EO 14028

EO 14028 is the denser of the two executive orders and seeks to strengthen America’s cybersecurity infrastructure.  At eighteen pages long and saturated with cybersecurity jargon, abbreviations, acronyms, and aggressive timelines, this EO tome is a challenging read even for those that specialize in the area.  Fortunately, the White House also issued an accompanying Fact Sheet that sets out  the seven primary goals that the Biden Administration intends to pursue.  They are:

  1. Teach adults (in governmental agencies and the private sector) something that we teach preschoolers—sharing is caring.

The EO calls for the removal of barriers to threat information sharing between government and the private sector, including in federal IT service provider contracts.  To that end,  federal contracts will likely need to include provisions that mandate the sharing of cybersecurity event information with a laundry list of U.S. federal agencies.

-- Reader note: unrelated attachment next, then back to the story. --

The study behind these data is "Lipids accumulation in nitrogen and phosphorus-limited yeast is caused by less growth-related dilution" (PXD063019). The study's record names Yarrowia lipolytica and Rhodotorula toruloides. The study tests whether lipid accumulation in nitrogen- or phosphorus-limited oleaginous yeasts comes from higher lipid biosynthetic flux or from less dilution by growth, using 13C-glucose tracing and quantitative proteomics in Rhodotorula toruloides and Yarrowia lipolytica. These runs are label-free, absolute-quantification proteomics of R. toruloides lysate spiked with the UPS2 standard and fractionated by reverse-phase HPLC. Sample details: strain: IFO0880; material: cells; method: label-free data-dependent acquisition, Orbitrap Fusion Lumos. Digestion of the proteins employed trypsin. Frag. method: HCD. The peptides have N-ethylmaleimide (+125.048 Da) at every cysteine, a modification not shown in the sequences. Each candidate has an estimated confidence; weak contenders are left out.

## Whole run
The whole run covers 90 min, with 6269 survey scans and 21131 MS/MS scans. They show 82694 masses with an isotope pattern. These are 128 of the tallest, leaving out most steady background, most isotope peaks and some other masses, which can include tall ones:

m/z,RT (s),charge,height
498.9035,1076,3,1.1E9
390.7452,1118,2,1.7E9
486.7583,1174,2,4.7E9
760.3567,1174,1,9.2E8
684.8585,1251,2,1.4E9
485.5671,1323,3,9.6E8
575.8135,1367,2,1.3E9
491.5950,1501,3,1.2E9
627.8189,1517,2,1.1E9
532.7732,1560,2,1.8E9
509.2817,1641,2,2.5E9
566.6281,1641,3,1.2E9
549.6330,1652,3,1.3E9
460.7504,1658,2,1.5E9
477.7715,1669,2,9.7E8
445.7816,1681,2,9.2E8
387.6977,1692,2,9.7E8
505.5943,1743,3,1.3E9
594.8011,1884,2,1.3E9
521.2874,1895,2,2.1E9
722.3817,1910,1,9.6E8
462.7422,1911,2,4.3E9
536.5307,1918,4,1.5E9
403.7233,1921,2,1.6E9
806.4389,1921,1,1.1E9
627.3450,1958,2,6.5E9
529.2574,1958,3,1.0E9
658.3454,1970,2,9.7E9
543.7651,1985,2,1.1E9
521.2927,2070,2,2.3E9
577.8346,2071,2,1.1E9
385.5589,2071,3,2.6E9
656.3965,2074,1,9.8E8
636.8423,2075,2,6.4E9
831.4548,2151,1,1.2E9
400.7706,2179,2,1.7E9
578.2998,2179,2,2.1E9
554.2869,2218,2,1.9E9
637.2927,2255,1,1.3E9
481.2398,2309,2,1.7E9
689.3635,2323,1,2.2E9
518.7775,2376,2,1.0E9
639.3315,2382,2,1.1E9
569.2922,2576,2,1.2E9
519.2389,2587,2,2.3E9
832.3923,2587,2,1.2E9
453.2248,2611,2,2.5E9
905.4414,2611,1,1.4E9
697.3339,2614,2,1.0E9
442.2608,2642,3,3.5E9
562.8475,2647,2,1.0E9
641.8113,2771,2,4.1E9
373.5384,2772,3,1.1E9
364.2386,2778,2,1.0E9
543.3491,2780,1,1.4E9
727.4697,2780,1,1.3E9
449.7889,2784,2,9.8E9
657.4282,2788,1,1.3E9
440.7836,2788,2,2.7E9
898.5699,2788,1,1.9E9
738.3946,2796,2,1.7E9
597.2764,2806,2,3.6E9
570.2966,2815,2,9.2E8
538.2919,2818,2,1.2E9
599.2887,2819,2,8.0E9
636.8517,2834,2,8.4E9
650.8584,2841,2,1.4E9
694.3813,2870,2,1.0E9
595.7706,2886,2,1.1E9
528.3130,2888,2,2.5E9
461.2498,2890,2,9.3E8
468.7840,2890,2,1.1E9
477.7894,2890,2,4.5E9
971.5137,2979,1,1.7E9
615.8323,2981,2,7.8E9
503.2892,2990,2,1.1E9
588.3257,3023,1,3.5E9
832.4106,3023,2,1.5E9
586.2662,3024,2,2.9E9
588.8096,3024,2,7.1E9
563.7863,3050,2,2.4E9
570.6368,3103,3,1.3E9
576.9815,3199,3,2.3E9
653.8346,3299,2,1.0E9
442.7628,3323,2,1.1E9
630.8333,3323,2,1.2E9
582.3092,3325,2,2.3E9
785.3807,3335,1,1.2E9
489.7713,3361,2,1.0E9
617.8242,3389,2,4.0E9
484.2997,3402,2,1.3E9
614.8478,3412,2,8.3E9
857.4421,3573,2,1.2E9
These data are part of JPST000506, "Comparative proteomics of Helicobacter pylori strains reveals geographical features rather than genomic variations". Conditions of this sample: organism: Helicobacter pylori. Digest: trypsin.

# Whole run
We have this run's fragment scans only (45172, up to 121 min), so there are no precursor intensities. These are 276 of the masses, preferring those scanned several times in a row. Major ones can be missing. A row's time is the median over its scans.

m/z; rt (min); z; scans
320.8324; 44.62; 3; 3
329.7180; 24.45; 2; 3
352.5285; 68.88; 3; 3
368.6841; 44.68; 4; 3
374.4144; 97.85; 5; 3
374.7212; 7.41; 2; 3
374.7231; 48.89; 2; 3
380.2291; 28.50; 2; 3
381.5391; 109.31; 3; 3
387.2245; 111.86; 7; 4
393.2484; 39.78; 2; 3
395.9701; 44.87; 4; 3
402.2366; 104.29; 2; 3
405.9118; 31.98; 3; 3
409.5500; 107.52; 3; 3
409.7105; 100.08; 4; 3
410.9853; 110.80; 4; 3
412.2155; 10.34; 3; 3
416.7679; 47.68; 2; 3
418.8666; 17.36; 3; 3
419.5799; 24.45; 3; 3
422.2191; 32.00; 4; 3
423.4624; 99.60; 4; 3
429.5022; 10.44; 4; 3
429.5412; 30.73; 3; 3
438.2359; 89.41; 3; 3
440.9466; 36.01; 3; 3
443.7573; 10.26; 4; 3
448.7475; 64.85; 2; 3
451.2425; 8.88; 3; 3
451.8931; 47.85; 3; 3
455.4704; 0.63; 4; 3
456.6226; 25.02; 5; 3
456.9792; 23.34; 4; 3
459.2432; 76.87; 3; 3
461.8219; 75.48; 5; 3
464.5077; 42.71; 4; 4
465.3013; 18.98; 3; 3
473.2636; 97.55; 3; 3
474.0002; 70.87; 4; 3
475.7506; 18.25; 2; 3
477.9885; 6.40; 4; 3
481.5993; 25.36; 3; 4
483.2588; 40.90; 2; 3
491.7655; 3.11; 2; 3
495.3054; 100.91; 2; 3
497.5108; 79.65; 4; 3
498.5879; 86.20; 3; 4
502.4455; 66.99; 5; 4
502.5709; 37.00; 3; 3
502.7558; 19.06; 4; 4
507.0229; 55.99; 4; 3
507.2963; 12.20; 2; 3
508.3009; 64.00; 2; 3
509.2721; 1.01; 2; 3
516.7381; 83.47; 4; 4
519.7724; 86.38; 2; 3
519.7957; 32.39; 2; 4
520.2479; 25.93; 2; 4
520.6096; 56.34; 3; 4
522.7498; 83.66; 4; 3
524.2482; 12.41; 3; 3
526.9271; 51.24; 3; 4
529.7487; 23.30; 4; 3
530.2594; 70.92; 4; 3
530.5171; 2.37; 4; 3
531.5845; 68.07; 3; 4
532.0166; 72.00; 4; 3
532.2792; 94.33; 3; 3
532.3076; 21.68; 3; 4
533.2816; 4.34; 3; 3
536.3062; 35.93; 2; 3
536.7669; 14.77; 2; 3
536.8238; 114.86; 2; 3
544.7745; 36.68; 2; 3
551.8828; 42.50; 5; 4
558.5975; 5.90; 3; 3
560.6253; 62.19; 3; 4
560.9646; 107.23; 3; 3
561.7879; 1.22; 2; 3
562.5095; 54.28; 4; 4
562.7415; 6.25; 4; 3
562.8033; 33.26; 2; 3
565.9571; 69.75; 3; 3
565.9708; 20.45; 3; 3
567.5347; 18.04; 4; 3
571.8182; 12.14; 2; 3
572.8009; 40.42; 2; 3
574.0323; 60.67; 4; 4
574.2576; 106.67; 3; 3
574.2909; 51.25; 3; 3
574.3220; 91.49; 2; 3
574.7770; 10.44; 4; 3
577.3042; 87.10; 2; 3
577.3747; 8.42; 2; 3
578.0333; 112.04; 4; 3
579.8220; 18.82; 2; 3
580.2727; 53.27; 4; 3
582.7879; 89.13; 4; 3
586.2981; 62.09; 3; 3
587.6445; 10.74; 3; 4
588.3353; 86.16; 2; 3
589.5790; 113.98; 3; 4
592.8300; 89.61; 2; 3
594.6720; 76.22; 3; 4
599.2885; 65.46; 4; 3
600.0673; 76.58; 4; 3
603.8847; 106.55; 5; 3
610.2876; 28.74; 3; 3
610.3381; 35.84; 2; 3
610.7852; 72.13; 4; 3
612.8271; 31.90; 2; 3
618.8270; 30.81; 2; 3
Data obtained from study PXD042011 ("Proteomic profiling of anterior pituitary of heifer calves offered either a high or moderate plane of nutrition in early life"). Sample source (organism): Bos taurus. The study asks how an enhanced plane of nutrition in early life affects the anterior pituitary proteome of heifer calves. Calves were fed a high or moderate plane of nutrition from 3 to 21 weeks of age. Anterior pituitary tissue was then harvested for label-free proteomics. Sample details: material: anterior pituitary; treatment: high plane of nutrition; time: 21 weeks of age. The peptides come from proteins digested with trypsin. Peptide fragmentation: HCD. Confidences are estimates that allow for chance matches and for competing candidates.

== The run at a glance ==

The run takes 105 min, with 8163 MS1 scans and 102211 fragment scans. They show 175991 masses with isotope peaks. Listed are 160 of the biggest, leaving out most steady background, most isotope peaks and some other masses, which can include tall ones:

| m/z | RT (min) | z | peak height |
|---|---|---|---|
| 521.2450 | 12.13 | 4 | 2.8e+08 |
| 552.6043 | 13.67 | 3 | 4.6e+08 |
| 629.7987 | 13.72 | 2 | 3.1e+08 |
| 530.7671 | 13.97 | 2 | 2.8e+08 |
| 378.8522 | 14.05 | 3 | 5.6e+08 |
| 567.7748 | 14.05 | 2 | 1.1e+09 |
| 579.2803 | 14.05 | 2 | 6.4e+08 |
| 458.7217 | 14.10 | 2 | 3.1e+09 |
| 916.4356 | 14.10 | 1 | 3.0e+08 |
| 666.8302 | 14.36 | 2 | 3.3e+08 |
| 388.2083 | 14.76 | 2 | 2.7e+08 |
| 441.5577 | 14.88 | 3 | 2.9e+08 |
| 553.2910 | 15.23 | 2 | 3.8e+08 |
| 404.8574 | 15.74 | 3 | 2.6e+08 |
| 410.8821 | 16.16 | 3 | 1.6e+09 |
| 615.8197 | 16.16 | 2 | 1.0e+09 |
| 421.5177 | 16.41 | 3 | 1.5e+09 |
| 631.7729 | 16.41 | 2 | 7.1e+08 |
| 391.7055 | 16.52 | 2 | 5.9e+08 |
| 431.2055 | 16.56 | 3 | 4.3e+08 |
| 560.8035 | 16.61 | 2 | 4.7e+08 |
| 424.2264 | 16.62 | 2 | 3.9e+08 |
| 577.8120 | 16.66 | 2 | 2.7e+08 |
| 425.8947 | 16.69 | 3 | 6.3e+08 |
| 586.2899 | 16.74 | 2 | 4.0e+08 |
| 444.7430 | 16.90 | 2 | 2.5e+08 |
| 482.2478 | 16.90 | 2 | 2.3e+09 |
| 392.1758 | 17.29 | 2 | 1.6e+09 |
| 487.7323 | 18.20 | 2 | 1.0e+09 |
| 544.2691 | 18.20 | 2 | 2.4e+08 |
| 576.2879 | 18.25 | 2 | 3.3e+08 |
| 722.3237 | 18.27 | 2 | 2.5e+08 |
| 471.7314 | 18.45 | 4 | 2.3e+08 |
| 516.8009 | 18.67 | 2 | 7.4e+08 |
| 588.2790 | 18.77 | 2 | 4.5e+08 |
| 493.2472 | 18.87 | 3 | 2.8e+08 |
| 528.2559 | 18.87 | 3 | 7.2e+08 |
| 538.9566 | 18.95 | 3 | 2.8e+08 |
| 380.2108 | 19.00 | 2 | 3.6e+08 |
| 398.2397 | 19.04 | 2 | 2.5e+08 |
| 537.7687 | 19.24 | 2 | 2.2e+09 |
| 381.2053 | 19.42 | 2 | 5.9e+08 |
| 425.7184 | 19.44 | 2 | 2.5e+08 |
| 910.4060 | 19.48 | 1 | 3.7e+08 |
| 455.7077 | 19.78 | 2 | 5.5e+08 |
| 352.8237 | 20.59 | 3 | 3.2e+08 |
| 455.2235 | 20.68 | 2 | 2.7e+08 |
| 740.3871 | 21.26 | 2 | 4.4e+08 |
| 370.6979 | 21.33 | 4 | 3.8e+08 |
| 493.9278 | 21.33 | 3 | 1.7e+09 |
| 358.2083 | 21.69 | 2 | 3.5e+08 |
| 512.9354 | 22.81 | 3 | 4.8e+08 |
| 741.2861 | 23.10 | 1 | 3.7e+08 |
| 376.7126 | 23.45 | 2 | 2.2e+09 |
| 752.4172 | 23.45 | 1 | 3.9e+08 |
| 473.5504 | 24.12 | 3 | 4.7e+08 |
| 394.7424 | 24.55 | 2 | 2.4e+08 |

Specifically, Section 2 of EO 14028 mandates a review and update of the Federal Acquisition Regulations (FAR) and Defense Federal Acquisitions Regulation Supplement (DFARS) to ensure government service providers (1) collect and preserve relevant information to prevent, detect, respond to, and investigate such events, (2) share this information with appropriate federal agencies, (3) share this information using industry-recognized formats (i.e., APIs or other approved mechanisms), and (4) provide support and collaborate with the appropriate federal cybersecurity agencies.